A similar implant was recently tested by Morton and colleagues in the repair of chronic Achilles tendon ruptures in dogs [14, 15]. However, the technique described above differs from that of Morton and colleagues in three main points. First, this novel implant was slid into a first nonblind tunnel and, then, fixed in a second perpendicular tunnel. The use of a nonblind tunnel facilitates implant placement and the adjustment of the tension. In addition, perpendicular drilling makes it possible to place the screw in a safer area and in the thickness of the bone. Indeed, inserting a screw between two bone plates parallel to the long axis of the bone can cause a fracture if the bone is fragile. According to the authors, inserting the interference screw in a second tunnel perpendicular to the long axis of the bone, ensuring the preservation of cranial and caudal bone margins at least equivalent to the diameter of the screw, limits this risk of fracture. This was considered, particularly indicated in case 3, as the bone was very weakened and fragmented owing to the chronicity of the lesion and several previous surgeries. However, if the size of the bone is not sufficient, drilling a second tunnel may itself carry a risk of fracture that should be considered. This is why the decision was taken in case 2 (a 7 kg cat) to drill only one tunnel in the tibial tuberosity. Secondly, the tendon was incised lengthwise to sandwich the implant. Given the authors’ clinical experience, suturing the implant sandwiched inside the tendon is likely to increase tensile strength, thereby offering two possible support points on each side of the implant. A biomechanical study will soon be carried out on this issue. Thirdly, another advantage is that this novel implant is thinner, which facilitates its insertion into the native tendon and sliding into the tunnel, thus saving time and providing more comfort for the surgeon.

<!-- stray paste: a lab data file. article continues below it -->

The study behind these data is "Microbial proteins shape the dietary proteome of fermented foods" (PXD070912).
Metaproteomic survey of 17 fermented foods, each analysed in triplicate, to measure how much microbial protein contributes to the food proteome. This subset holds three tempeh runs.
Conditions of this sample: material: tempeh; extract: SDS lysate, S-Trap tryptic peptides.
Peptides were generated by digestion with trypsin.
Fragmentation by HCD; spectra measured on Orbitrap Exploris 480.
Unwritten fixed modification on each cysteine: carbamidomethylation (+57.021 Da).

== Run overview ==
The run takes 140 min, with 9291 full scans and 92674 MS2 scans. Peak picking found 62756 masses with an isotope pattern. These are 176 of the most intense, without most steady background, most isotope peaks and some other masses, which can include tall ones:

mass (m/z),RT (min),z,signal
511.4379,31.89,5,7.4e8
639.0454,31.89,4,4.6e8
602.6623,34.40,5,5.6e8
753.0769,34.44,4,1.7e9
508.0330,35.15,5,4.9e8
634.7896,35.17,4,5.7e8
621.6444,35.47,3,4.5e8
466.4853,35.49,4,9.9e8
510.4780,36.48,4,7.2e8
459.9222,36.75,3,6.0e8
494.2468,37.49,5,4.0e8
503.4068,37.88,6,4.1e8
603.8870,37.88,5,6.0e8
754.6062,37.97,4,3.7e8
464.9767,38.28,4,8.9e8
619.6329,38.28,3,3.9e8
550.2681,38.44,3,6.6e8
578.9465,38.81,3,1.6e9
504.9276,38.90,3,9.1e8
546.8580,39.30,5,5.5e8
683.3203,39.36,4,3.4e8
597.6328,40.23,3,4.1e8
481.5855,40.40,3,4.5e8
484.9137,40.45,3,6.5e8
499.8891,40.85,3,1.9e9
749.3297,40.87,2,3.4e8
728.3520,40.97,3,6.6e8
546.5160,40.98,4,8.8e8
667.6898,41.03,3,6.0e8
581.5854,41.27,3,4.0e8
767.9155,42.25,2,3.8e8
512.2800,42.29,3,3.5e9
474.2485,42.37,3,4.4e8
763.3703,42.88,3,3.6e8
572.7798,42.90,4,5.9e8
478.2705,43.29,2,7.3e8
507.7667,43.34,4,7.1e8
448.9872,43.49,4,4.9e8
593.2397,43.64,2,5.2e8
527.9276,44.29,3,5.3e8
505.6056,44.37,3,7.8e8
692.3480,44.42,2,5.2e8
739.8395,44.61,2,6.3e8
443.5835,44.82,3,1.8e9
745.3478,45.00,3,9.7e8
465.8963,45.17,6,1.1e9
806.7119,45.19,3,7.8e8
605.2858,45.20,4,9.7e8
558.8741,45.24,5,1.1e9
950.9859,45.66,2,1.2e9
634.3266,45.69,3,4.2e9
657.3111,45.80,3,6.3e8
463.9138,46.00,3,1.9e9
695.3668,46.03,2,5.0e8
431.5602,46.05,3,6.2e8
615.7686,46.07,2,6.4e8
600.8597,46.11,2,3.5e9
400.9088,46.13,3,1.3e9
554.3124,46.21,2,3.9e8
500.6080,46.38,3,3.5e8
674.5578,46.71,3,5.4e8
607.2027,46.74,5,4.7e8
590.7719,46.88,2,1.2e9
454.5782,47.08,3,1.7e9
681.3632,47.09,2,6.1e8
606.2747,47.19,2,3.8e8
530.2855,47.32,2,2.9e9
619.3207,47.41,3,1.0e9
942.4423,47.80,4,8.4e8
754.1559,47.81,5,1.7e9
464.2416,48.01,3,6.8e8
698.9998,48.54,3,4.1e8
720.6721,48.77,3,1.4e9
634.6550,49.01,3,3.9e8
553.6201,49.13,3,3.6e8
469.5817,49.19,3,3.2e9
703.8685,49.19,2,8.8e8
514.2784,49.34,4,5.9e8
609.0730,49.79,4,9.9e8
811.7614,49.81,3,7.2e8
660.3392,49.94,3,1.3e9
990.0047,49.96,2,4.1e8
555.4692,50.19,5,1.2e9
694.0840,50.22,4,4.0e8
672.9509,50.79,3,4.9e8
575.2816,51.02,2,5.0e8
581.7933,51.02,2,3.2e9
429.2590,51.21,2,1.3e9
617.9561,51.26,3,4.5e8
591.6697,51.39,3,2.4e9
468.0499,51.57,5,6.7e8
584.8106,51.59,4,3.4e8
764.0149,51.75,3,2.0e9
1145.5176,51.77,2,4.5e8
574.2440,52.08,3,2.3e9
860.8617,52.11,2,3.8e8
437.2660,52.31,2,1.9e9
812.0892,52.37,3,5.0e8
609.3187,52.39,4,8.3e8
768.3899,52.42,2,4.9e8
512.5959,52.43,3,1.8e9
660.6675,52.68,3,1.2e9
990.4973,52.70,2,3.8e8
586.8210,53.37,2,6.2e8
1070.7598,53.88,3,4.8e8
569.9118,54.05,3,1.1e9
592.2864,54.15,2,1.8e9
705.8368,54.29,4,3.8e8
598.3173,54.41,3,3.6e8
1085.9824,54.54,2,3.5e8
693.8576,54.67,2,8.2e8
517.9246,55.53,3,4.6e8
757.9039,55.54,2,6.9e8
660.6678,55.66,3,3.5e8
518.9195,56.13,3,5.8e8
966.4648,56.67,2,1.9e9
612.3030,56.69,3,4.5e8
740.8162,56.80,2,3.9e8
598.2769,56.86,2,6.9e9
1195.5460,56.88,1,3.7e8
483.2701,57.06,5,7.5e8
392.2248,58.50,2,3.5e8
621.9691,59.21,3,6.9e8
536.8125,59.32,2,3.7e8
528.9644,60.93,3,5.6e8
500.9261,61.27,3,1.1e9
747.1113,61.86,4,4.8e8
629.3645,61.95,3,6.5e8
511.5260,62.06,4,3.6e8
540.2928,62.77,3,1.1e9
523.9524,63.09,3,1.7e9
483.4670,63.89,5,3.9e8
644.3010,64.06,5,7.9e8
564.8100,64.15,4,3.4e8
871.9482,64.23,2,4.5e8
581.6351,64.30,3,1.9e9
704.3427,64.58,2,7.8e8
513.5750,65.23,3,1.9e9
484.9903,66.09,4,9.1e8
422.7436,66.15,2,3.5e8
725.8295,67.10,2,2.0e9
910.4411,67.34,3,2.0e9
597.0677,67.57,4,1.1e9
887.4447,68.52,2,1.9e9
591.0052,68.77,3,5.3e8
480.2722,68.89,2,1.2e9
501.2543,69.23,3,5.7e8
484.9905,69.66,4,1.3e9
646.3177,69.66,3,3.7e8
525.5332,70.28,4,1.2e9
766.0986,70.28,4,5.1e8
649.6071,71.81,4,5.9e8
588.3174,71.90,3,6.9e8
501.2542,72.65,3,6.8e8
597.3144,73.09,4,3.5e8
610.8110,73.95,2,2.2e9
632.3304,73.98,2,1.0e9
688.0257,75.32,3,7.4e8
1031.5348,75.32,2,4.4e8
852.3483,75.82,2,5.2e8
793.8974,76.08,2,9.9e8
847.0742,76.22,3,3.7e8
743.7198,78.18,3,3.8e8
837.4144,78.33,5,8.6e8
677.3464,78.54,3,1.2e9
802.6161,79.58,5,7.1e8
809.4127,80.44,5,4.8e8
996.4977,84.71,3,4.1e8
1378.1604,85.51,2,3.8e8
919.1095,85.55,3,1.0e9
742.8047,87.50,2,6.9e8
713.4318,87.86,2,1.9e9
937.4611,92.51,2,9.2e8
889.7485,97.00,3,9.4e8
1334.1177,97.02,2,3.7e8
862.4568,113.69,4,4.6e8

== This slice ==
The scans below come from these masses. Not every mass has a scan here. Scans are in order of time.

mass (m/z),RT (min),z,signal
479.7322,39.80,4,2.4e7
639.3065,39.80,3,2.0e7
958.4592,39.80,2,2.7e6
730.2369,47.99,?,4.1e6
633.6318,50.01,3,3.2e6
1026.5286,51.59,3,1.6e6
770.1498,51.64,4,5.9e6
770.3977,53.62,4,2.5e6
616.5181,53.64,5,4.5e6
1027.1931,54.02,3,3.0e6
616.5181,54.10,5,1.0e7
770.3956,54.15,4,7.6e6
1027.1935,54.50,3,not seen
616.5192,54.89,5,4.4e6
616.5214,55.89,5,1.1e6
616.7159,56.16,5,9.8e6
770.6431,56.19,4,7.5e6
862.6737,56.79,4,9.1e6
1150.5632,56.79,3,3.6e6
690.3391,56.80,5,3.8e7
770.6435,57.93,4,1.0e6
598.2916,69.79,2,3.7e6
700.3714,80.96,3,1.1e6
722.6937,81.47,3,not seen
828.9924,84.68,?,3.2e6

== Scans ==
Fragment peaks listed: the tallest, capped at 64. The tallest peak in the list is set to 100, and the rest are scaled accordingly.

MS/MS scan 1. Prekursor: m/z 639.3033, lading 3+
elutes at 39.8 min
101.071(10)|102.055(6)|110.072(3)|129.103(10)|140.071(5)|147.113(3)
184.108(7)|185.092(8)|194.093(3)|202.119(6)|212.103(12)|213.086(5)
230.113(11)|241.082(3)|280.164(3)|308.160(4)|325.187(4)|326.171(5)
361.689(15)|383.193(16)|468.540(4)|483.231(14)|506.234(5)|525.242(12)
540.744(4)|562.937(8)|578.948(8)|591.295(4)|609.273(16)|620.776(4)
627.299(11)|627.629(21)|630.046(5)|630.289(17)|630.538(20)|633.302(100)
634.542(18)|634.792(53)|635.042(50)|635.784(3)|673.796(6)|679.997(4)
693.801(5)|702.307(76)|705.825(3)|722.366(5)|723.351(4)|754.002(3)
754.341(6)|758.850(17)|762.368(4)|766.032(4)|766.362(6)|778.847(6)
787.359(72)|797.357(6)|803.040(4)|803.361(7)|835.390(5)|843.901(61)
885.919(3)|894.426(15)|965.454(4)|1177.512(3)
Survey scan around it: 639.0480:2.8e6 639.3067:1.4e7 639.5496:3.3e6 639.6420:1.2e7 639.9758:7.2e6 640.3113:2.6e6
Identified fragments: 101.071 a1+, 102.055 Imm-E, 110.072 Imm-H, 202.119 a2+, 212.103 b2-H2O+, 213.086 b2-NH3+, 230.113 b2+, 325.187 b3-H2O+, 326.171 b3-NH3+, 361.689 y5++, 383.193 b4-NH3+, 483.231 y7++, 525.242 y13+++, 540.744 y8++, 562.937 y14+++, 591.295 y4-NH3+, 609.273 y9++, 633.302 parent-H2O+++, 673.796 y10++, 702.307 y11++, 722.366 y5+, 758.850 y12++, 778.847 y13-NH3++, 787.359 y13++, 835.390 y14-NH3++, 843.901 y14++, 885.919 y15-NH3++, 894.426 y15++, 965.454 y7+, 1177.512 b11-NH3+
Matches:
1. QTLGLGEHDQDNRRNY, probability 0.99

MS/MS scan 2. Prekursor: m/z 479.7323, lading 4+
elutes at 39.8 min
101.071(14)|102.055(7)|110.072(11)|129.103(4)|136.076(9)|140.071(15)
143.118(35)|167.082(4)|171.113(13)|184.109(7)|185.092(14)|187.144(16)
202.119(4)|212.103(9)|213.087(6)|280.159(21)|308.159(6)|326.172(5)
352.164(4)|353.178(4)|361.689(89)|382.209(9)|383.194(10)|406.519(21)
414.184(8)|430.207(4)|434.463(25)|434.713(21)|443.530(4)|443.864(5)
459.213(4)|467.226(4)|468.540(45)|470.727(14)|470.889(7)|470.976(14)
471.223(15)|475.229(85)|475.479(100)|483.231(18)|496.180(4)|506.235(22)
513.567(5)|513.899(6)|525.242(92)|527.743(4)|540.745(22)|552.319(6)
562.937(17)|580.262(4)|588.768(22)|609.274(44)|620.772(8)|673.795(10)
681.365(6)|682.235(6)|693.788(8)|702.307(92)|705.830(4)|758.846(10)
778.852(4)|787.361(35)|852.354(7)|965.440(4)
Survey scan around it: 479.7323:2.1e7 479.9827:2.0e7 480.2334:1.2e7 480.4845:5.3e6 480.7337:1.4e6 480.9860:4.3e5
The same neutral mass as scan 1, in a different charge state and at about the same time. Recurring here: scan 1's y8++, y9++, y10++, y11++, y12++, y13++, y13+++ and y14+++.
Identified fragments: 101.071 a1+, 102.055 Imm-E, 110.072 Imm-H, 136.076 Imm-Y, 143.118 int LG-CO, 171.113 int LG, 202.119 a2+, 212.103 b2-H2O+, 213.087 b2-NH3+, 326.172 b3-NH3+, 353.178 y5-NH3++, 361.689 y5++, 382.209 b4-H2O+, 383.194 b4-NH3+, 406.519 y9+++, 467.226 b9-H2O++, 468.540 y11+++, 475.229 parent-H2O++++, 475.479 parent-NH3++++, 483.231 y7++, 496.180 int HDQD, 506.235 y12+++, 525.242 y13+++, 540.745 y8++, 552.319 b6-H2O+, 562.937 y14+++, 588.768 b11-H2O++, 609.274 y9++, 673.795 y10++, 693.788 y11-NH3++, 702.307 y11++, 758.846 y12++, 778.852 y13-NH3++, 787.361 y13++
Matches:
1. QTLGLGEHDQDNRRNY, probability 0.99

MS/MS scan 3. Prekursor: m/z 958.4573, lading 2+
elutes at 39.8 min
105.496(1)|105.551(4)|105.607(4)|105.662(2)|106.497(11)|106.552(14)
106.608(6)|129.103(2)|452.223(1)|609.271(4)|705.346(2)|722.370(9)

Several augmentation techniques using autogenous and allogenous tissues [19–21] or synthetic mesh grafts [5, 10–13] have been described to address the problems associated with chronic tendon ruptures. Among these techniques, the use of synthetic grafts offers the advantages of providing a simple operative procedure with no need to harvest the donor material and reducing the risk of complications such as donor site morbidity, while allowing for early functional recovery and a relatively short immobilization period [10, 11]. Recently, Ambrosius and colleagues reported the repair of a chronic triceps tendon avulsion in a dog using a synthetic mesh graft augmentation . That case is comparable to our third case, although the latter was complicated by a comminuted fracture. The implant allowed for a simple operating procedure in such a challenging case, with functional recovery after an 8-week period of immobilization using a splinted dressing. Although tendon healing is a long process, with experimentally only 56% of the original strength recovery at 6 weeks, slowly reaching 79% at 1 year after repair in tenotomy models , current knowledge suggests that postoperative immobilization for 3 weeks followed by a gradual return to activity allows an acceptable return to function while minimizing the risk of rerupture . However, it is difficult to generalize regarding the required period of immobilization. Indeed, based on clinical experience, the duration of immobilization after triceps tendon repair in dogs mostly ranges from 4 to 8 weeks . In addition, chronicity of the avulsion can affect the process of healing of tendon to bone, which may require prolonged immobilization, as in the case reported by Ambrosius and colleagues which required a 12-week immobilization period . In the present technique, the bone-screw-implant interface provides an immediate and lasting mechanical support, ensuring the transmission of tendon strength directly to the bone, which may facilitate the healing process and shorten the immobilization period. Nevertheless, immobilization is necessary to support the proximal implant anchorage, which was found to be weaker than the distal anchorage in the similar implant described by Morton and colleagues . As suggested above, the proximal anchorage of the implant could be strengthened by suturing the implant sandwiched inside the tendon. Nevertheless, further studies are still needed to conclude on the potential postoperative protective benefits of this proximal anchorage.